The Allotment Wife


Leave a comment

The Easter Allotment

A couple of visits to the allotment this week as I have time off from work, hurrah! I’m going to be wild and free today (yikes!) and do things in alphabetical order as it just seems easier. So not that wild and free then … Anyway, the alliums are coming along nicely, as are the asparagus and autumn raspberries:

Alliums

Asparagus 1

Asparagus 2

Autumn raspberries

I’m also pleased with how the lilies are getting along – and I have sprayed them this week for the first time as I thought they might be getting chewed a bit – the curse of the lily beetle! Ooh, and there are lupin buds on the lupin which you can just about see if you peer VERY closely at the picture:

Lilies

Lupin buds

Meanwhile the peas seem to have escaped the curse of the mice, although the ones we started off at home are doing much better than the ones which we planted as seeds straight into the soil – which just goes to show that Monty Don isn’t always right, goodness me!

Peas

We’re also pleased with how the rhubarb is getting along, and I harvested three sticks of it today to add to my apple crumble, which was surprisingly good, LOL.

Rhubarb

The soft fruit area is getting there too, and the bees seem to be loving it which is great news for a later harvest – we hope.

Soft fruit

Today, K set up a new sweet pea structure to give them more height when we get round to planting them, and as an added bonus it also helps hold up the shed guttering which suffered from the winds last month. You can just about see the netting in the picture, plus K’s hat and my fleece (didn’t need it) …

Sweet pea netting

The plant I’m most proud of though is the tulips which have given us a totally glorious display this season.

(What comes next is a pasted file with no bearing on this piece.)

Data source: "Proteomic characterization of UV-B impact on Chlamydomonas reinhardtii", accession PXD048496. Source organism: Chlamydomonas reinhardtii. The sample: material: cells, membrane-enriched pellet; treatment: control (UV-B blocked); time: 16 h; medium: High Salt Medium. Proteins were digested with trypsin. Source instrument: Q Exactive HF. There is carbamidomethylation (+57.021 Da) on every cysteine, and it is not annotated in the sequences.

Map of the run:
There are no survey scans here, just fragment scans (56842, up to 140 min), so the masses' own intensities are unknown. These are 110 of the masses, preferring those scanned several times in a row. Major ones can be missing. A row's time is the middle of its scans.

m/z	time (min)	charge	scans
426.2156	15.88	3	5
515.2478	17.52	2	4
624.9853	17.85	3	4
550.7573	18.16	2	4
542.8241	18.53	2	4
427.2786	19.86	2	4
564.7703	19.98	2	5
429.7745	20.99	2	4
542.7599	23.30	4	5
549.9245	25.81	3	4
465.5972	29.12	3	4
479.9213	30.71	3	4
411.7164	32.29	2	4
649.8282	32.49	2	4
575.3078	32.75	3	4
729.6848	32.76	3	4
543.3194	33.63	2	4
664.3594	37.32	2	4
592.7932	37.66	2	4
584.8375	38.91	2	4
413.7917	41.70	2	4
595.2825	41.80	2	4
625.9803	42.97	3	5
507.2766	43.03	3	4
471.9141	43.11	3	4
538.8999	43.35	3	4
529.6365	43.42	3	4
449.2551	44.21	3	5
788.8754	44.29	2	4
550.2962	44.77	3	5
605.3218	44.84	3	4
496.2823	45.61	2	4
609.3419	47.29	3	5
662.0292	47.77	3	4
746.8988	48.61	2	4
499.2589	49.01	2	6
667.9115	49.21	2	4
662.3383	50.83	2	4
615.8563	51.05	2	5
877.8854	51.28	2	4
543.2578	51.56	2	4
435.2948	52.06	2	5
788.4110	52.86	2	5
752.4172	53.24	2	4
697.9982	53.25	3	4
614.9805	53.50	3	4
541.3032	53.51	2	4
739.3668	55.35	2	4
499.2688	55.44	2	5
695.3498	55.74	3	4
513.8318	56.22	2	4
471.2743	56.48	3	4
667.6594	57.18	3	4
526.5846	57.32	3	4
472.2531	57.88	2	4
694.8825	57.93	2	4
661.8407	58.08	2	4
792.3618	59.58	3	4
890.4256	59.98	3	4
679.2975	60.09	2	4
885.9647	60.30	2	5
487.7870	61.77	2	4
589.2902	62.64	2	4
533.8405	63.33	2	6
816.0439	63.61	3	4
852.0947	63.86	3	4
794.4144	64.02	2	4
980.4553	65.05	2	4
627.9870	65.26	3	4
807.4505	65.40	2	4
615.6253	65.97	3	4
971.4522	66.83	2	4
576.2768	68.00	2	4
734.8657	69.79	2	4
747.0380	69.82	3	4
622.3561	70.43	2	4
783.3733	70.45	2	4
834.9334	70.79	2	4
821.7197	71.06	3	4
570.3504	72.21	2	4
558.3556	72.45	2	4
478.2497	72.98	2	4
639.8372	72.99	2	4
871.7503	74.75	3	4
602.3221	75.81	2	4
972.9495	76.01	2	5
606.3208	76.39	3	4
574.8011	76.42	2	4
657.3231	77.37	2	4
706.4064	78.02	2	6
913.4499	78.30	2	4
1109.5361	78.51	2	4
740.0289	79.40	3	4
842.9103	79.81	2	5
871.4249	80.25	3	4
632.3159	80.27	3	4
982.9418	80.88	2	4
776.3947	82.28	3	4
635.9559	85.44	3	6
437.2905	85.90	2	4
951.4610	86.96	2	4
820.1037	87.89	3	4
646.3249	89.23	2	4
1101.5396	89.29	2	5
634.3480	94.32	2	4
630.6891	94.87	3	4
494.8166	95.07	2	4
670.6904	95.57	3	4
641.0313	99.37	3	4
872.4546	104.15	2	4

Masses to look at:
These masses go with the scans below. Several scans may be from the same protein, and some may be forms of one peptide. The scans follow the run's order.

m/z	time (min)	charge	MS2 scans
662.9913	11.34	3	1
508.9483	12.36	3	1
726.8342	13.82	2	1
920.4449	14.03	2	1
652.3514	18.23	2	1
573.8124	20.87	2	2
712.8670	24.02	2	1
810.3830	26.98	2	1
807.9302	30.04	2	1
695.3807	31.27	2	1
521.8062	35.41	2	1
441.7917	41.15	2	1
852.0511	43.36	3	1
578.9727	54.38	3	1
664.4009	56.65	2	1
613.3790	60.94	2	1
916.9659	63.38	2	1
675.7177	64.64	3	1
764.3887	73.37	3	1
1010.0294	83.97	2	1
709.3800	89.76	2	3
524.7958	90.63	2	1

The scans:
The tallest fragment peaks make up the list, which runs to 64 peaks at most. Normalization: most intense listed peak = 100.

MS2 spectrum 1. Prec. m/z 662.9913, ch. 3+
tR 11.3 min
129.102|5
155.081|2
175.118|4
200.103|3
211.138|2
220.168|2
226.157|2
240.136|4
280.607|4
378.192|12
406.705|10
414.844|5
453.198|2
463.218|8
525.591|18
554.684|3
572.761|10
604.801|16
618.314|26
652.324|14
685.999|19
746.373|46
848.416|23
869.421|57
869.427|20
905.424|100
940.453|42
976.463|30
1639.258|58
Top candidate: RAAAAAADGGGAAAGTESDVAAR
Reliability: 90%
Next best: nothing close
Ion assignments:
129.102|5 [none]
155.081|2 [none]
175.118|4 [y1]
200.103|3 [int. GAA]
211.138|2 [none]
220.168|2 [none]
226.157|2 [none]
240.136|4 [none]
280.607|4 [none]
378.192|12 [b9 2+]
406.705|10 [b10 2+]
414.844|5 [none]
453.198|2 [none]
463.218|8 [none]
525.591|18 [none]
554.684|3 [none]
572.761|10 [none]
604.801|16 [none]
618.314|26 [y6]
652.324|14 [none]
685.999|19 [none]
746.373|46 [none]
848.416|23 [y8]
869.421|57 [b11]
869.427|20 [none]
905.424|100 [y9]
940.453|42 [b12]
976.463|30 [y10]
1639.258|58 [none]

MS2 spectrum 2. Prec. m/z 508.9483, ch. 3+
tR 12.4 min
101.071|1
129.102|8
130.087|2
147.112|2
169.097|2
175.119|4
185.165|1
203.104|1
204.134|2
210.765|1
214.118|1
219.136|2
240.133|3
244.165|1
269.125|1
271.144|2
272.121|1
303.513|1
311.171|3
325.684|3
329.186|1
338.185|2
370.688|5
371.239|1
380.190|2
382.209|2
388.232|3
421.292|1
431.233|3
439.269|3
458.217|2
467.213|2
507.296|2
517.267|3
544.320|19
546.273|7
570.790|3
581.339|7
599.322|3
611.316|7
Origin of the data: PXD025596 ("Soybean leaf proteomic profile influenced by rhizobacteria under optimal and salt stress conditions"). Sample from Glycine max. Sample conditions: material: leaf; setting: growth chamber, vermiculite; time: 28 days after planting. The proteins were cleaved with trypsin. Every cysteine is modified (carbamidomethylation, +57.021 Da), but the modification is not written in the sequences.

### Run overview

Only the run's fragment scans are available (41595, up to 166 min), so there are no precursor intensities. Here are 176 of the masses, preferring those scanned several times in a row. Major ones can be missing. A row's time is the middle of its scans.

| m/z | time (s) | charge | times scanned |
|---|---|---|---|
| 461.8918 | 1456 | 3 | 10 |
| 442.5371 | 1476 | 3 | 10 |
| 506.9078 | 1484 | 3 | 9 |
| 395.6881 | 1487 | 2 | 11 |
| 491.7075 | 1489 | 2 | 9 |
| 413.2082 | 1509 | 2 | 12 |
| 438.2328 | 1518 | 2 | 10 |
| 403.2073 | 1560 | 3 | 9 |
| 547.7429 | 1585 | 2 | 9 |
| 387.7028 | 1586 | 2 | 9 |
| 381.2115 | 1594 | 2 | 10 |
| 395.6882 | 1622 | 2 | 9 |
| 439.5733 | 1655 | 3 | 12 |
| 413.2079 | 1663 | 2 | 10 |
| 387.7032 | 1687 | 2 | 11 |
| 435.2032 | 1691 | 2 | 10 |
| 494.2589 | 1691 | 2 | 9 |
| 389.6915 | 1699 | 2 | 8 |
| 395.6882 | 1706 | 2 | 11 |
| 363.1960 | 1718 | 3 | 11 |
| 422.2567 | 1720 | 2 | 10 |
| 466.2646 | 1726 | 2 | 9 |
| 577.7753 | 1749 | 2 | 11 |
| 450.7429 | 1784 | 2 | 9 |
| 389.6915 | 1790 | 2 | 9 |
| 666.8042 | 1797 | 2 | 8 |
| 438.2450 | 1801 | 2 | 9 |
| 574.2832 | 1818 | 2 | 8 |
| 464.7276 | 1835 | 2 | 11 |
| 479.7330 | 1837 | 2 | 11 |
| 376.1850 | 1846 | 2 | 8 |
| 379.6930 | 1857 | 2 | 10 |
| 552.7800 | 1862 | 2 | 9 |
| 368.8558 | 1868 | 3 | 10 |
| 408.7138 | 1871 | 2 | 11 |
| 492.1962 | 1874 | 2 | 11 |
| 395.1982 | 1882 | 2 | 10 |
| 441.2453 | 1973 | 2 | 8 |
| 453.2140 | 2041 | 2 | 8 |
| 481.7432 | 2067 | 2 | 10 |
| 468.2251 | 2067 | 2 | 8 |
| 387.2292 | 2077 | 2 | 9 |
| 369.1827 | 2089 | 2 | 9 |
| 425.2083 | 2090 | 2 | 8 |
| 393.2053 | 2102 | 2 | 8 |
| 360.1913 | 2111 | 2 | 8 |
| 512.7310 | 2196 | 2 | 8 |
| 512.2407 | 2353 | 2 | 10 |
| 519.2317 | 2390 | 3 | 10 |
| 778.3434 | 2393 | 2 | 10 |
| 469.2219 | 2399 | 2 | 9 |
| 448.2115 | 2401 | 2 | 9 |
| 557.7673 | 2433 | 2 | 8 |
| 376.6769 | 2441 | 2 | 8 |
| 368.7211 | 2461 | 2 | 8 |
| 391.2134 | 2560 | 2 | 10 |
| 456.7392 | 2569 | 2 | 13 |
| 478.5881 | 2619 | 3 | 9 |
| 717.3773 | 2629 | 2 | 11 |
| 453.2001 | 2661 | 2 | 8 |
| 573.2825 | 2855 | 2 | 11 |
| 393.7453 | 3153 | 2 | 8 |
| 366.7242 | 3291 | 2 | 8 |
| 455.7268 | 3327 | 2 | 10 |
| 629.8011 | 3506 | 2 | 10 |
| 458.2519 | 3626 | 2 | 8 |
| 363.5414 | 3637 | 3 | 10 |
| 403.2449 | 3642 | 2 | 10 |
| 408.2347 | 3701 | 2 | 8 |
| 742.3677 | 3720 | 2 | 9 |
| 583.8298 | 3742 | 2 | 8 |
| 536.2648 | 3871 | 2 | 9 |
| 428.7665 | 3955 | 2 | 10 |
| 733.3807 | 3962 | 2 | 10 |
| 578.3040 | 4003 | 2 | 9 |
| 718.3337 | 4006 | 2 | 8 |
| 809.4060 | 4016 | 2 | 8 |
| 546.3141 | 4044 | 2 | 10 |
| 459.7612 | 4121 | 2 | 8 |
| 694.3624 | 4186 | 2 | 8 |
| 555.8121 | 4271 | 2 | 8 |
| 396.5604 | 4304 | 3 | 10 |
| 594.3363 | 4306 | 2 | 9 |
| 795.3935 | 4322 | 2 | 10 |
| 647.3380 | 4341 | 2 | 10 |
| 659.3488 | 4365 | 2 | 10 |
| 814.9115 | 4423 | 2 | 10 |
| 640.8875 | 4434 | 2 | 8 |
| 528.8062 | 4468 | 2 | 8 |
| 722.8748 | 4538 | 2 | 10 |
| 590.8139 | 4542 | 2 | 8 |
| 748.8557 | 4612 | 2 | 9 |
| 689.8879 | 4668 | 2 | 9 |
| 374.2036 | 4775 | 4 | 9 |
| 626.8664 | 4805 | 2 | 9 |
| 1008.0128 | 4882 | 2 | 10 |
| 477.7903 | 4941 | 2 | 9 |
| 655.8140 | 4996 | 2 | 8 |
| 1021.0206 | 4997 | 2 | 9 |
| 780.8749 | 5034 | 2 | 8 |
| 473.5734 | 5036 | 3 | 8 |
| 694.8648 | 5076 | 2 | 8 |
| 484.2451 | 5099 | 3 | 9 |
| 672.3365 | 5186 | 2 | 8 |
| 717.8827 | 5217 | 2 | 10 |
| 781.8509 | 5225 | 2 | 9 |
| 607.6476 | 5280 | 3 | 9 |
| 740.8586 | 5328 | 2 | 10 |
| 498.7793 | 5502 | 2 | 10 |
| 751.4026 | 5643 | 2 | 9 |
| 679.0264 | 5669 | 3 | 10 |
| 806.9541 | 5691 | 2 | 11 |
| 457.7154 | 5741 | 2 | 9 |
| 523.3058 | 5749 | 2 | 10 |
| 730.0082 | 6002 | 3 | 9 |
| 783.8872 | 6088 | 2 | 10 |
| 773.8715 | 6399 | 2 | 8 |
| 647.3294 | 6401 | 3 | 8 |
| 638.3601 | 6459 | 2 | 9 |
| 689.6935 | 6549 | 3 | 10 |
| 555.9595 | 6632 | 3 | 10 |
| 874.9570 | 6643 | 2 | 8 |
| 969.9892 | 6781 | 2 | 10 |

Tulips 1

Tulips 2

Tulips 3

Tulips 4

A couple of harvest pictures this week:

Harvest 1

This (above) was some asparagus, the tulips and the last of the scented narcissi.

Harvest 2

Today’s harvest shot (also above) is rhubarb (the first of the season!), asparagus and tulips. I’m also taking home the sunflower seeds as we’ll start them off at home this year, and then plan to plant them round the runner beans as usual.

Here are the tulips in the vases at home. I’m very happy indeed with the parrot tulips (the first red and white frilly ones) as usually I don’t like these in the garden, but they’re absolutely GORGEOUS in the vase, so I’ll definitely get more for the allotment next year.

Vase 1

Vase 2

Vase 3

Vase 4

Vase 5

Vase 6

Vase 7

Have a very happy Easter Day everyone!

Anne Brooke Books


2 Comments

Is my courgette a marrow?!…

A nice, relaxed, pottering week at the allotment this week – which is great for me as work has been fairly nightmarish (is that a word?…) and the days very long, and I just needed to have some me time. So a big thank you to our allotment for being a chill-out zone Big Time.

And it’s proving amazing how quickly things grow. I did a mini-harvest on Thursday and decided the courgettes weren’t worth picking yet, and then on Saturday, here’s what I find:

Veg harvest

You can see the scale of it next to the normal sized courgette in the trug. I’m not even sure if courgettes can turn into marrows (maybe someone out there will enlighten me …) but it’s as near as darn it, that’s for sure. Alongside them, we have more potatoes, runner beans, and the largest of the golden beetroot, whose leaves I’m also saving for salads.

Our runner beans are also going for it – we’ve now stored five or six little bags in the freezer, after blanching them, and will probably have enough to get us through the winter once they stop cropping. I’m going to leave a few of them unharvested though in an attempt to enter the Longest Runner Bean competition at the Allotment Show in September – that should be fun!

Meanwhile the sunflowers are continuing to do their stuff and at the moment are the tallest ones on the allotment, well gosh!

Sunflower 2 Sunflowers 1

The cosmos, coreopsis and dahlias are looking good too:

Cosmos and coreopsis Dahlias

And of course, the bees are loving all these blooms – speaking of which, I was a bit worried as a bee flew into the shed as I was shutting it up, and I couldn’t get it out. But K told me that it would find its own way out in due course, as they’re used to this sort of thing. And as my husband is a secret Bee Whisperer (every time we have a trapped bee, he leans in close to it, whispers “be gone, little bee …” and strangely they always obey!… and, yes, this is true!!), I am reassured …

Here are the harvested flowers – dahlias, sweet peas, coreopsis and cornflowers – and ultimately at home in their vases:

Flower harvest Vases 1 Vases 2

Have a great and relaxing Sunday

Anne Brooke Books